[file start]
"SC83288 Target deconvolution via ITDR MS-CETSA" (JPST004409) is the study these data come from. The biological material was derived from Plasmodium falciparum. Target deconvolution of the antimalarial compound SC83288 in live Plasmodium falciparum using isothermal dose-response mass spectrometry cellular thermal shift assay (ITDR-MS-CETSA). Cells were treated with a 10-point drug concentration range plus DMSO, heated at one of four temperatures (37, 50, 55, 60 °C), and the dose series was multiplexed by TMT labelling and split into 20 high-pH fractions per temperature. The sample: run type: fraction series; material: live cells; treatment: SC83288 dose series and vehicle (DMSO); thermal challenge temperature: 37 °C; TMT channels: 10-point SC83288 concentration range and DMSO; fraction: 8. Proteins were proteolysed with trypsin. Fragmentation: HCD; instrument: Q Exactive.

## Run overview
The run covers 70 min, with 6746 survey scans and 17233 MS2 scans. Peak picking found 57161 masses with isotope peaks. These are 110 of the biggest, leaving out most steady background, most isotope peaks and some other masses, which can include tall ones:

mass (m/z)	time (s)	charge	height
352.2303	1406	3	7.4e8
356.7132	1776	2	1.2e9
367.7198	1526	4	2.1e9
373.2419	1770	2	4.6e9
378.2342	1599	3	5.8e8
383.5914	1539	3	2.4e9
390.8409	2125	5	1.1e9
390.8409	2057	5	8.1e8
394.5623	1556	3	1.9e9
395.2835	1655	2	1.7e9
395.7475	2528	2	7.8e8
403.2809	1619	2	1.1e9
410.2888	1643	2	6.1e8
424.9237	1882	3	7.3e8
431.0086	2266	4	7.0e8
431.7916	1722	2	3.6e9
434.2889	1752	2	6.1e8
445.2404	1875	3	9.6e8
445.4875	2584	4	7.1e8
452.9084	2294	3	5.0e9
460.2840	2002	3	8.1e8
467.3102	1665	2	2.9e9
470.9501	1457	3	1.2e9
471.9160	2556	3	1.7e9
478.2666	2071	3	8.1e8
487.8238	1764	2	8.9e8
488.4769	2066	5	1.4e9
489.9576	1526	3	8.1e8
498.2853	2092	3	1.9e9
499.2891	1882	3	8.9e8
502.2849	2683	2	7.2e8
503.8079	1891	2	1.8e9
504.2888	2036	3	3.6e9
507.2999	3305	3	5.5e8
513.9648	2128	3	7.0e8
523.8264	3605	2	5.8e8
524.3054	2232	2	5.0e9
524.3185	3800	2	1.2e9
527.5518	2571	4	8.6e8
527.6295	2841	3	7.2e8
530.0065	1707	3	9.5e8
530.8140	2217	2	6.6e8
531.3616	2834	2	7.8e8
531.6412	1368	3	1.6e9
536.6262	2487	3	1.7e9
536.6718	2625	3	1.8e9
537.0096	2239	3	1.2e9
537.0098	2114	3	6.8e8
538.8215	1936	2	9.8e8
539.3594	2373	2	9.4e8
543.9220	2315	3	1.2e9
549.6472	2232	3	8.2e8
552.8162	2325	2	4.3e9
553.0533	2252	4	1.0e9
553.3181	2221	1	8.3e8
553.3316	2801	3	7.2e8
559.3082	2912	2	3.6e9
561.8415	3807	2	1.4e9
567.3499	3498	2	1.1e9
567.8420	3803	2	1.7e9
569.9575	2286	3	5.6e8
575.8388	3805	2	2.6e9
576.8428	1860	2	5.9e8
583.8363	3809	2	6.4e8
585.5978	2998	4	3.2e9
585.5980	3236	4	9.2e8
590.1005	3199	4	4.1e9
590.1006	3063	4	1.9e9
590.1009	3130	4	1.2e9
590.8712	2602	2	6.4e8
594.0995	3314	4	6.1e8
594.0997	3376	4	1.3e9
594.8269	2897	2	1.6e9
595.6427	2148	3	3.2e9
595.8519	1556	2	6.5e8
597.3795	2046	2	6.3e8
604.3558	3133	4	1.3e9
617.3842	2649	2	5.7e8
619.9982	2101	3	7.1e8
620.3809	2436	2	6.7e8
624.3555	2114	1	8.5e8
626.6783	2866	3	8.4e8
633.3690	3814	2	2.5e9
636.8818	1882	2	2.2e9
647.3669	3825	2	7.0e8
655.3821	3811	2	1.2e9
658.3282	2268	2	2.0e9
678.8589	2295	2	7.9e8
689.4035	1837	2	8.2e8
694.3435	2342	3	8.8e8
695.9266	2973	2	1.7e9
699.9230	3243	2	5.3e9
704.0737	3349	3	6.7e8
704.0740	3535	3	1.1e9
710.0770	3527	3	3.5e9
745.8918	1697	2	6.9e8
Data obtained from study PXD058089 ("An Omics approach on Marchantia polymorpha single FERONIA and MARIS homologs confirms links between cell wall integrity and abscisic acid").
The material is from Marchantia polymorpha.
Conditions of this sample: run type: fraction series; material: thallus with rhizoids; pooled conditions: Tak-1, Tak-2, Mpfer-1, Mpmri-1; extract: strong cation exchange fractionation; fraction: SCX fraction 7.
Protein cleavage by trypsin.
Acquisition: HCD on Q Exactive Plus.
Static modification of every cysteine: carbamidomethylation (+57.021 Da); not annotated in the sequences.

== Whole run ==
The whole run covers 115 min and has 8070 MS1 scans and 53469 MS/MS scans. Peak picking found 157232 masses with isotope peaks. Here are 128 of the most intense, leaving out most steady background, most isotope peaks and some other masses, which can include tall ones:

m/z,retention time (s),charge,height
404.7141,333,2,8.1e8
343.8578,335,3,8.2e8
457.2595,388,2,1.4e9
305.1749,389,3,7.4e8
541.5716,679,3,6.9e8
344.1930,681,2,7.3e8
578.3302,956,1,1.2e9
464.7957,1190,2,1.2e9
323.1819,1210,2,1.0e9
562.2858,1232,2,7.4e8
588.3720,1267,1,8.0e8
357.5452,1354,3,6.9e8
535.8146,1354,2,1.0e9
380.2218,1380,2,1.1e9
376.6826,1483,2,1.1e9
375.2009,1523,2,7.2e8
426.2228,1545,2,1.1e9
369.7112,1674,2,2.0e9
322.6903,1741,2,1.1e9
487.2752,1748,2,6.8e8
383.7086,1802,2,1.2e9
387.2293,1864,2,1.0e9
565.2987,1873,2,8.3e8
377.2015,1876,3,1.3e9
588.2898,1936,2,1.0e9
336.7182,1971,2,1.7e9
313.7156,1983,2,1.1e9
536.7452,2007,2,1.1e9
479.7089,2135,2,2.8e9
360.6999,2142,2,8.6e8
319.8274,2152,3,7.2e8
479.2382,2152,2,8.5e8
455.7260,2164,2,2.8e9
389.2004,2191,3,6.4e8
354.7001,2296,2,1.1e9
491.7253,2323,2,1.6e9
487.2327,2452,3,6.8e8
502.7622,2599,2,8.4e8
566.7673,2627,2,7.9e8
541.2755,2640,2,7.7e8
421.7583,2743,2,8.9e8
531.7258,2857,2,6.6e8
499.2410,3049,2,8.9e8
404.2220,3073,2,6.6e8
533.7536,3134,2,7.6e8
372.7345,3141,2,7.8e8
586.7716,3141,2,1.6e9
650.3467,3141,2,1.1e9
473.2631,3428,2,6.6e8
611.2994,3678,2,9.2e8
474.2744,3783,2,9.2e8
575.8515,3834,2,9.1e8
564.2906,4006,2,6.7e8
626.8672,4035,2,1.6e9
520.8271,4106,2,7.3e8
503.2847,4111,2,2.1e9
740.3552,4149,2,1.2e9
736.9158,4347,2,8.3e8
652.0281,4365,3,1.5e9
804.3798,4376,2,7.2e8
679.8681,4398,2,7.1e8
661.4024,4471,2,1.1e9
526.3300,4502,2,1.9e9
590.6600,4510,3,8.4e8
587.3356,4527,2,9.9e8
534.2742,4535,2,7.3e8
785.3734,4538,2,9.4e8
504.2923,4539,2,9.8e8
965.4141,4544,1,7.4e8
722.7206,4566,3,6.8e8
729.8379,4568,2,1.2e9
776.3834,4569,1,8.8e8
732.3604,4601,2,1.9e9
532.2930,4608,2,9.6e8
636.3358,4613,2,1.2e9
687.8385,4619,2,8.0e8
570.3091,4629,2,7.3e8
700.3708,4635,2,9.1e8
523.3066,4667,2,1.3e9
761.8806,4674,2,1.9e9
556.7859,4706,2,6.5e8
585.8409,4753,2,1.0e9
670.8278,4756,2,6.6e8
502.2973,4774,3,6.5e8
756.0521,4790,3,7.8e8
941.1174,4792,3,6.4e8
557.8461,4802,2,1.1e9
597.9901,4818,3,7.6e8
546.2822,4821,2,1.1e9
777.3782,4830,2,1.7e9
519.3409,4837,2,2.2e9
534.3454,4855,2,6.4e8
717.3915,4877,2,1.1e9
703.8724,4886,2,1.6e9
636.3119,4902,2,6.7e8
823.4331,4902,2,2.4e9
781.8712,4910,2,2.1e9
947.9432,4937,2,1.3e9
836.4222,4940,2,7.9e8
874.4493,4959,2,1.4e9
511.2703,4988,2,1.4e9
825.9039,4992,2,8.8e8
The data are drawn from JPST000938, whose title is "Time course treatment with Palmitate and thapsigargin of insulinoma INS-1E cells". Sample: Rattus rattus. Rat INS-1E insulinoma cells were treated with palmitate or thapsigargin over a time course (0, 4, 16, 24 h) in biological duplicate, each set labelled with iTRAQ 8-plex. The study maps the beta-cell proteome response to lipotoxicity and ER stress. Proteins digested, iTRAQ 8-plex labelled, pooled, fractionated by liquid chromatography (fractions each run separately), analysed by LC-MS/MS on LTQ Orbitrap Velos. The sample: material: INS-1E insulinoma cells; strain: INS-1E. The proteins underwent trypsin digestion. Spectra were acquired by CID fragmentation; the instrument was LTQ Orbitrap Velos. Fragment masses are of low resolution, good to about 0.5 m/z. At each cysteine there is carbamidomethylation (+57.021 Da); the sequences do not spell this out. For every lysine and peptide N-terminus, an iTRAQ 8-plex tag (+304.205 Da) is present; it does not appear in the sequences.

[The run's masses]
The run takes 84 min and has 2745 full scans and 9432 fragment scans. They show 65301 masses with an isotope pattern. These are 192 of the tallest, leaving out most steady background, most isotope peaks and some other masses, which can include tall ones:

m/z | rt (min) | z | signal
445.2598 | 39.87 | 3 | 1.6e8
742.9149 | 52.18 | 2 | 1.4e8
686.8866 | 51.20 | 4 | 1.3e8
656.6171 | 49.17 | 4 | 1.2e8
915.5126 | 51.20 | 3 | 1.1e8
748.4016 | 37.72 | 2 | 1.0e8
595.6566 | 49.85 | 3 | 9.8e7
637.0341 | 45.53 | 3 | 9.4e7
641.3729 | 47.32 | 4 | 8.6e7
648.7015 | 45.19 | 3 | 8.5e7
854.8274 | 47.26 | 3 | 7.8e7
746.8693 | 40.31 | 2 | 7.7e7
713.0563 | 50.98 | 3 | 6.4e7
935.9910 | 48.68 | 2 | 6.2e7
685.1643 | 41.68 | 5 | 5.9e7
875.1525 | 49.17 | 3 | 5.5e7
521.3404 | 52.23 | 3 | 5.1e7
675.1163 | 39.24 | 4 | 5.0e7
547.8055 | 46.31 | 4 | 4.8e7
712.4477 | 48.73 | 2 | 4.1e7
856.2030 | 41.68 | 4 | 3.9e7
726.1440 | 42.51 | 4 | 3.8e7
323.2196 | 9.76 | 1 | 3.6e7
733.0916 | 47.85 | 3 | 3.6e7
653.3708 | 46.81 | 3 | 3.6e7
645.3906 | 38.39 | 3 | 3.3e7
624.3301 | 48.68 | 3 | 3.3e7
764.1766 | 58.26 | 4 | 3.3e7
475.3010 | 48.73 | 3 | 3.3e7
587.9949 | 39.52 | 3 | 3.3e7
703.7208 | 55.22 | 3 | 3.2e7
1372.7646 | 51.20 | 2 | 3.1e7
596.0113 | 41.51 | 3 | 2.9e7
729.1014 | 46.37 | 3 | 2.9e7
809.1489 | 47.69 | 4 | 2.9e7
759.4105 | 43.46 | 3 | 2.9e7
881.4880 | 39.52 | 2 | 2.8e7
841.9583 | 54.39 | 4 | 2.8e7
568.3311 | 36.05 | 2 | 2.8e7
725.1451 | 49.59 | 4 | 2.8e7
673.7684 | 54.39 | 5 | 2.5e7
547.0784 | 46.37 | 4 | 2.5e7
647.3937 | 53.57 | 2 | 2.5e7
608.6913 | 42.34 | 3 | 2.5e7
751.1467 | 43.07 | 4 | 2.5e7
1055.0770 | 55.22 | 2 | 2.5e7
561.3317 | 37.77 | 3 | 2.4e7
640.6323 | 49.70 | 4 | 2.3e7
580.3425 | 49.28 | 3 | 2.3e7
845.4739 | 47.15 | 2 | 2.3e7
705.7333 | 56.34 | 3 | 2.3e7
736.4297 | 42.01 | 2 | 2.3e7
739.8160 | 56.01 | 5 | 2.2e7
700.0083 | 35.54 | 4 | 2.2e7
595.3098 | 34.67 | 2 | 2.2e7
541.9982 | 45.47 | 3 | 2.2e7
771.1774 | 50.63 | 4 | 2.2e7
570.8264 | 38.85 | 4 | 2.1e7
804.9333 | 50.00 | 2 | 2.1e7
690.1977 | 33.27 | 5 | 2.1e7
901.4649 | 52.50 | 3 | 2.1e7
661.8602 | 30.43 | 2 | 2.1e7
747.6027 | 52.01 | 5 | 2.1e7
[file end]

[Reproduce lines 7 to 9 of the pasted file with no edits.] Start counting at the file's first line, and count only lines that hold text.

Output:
367.7198	1526	4	2.1e9
373.2419	1770	2	4.6e9
378.2342	1599	3	5.8e8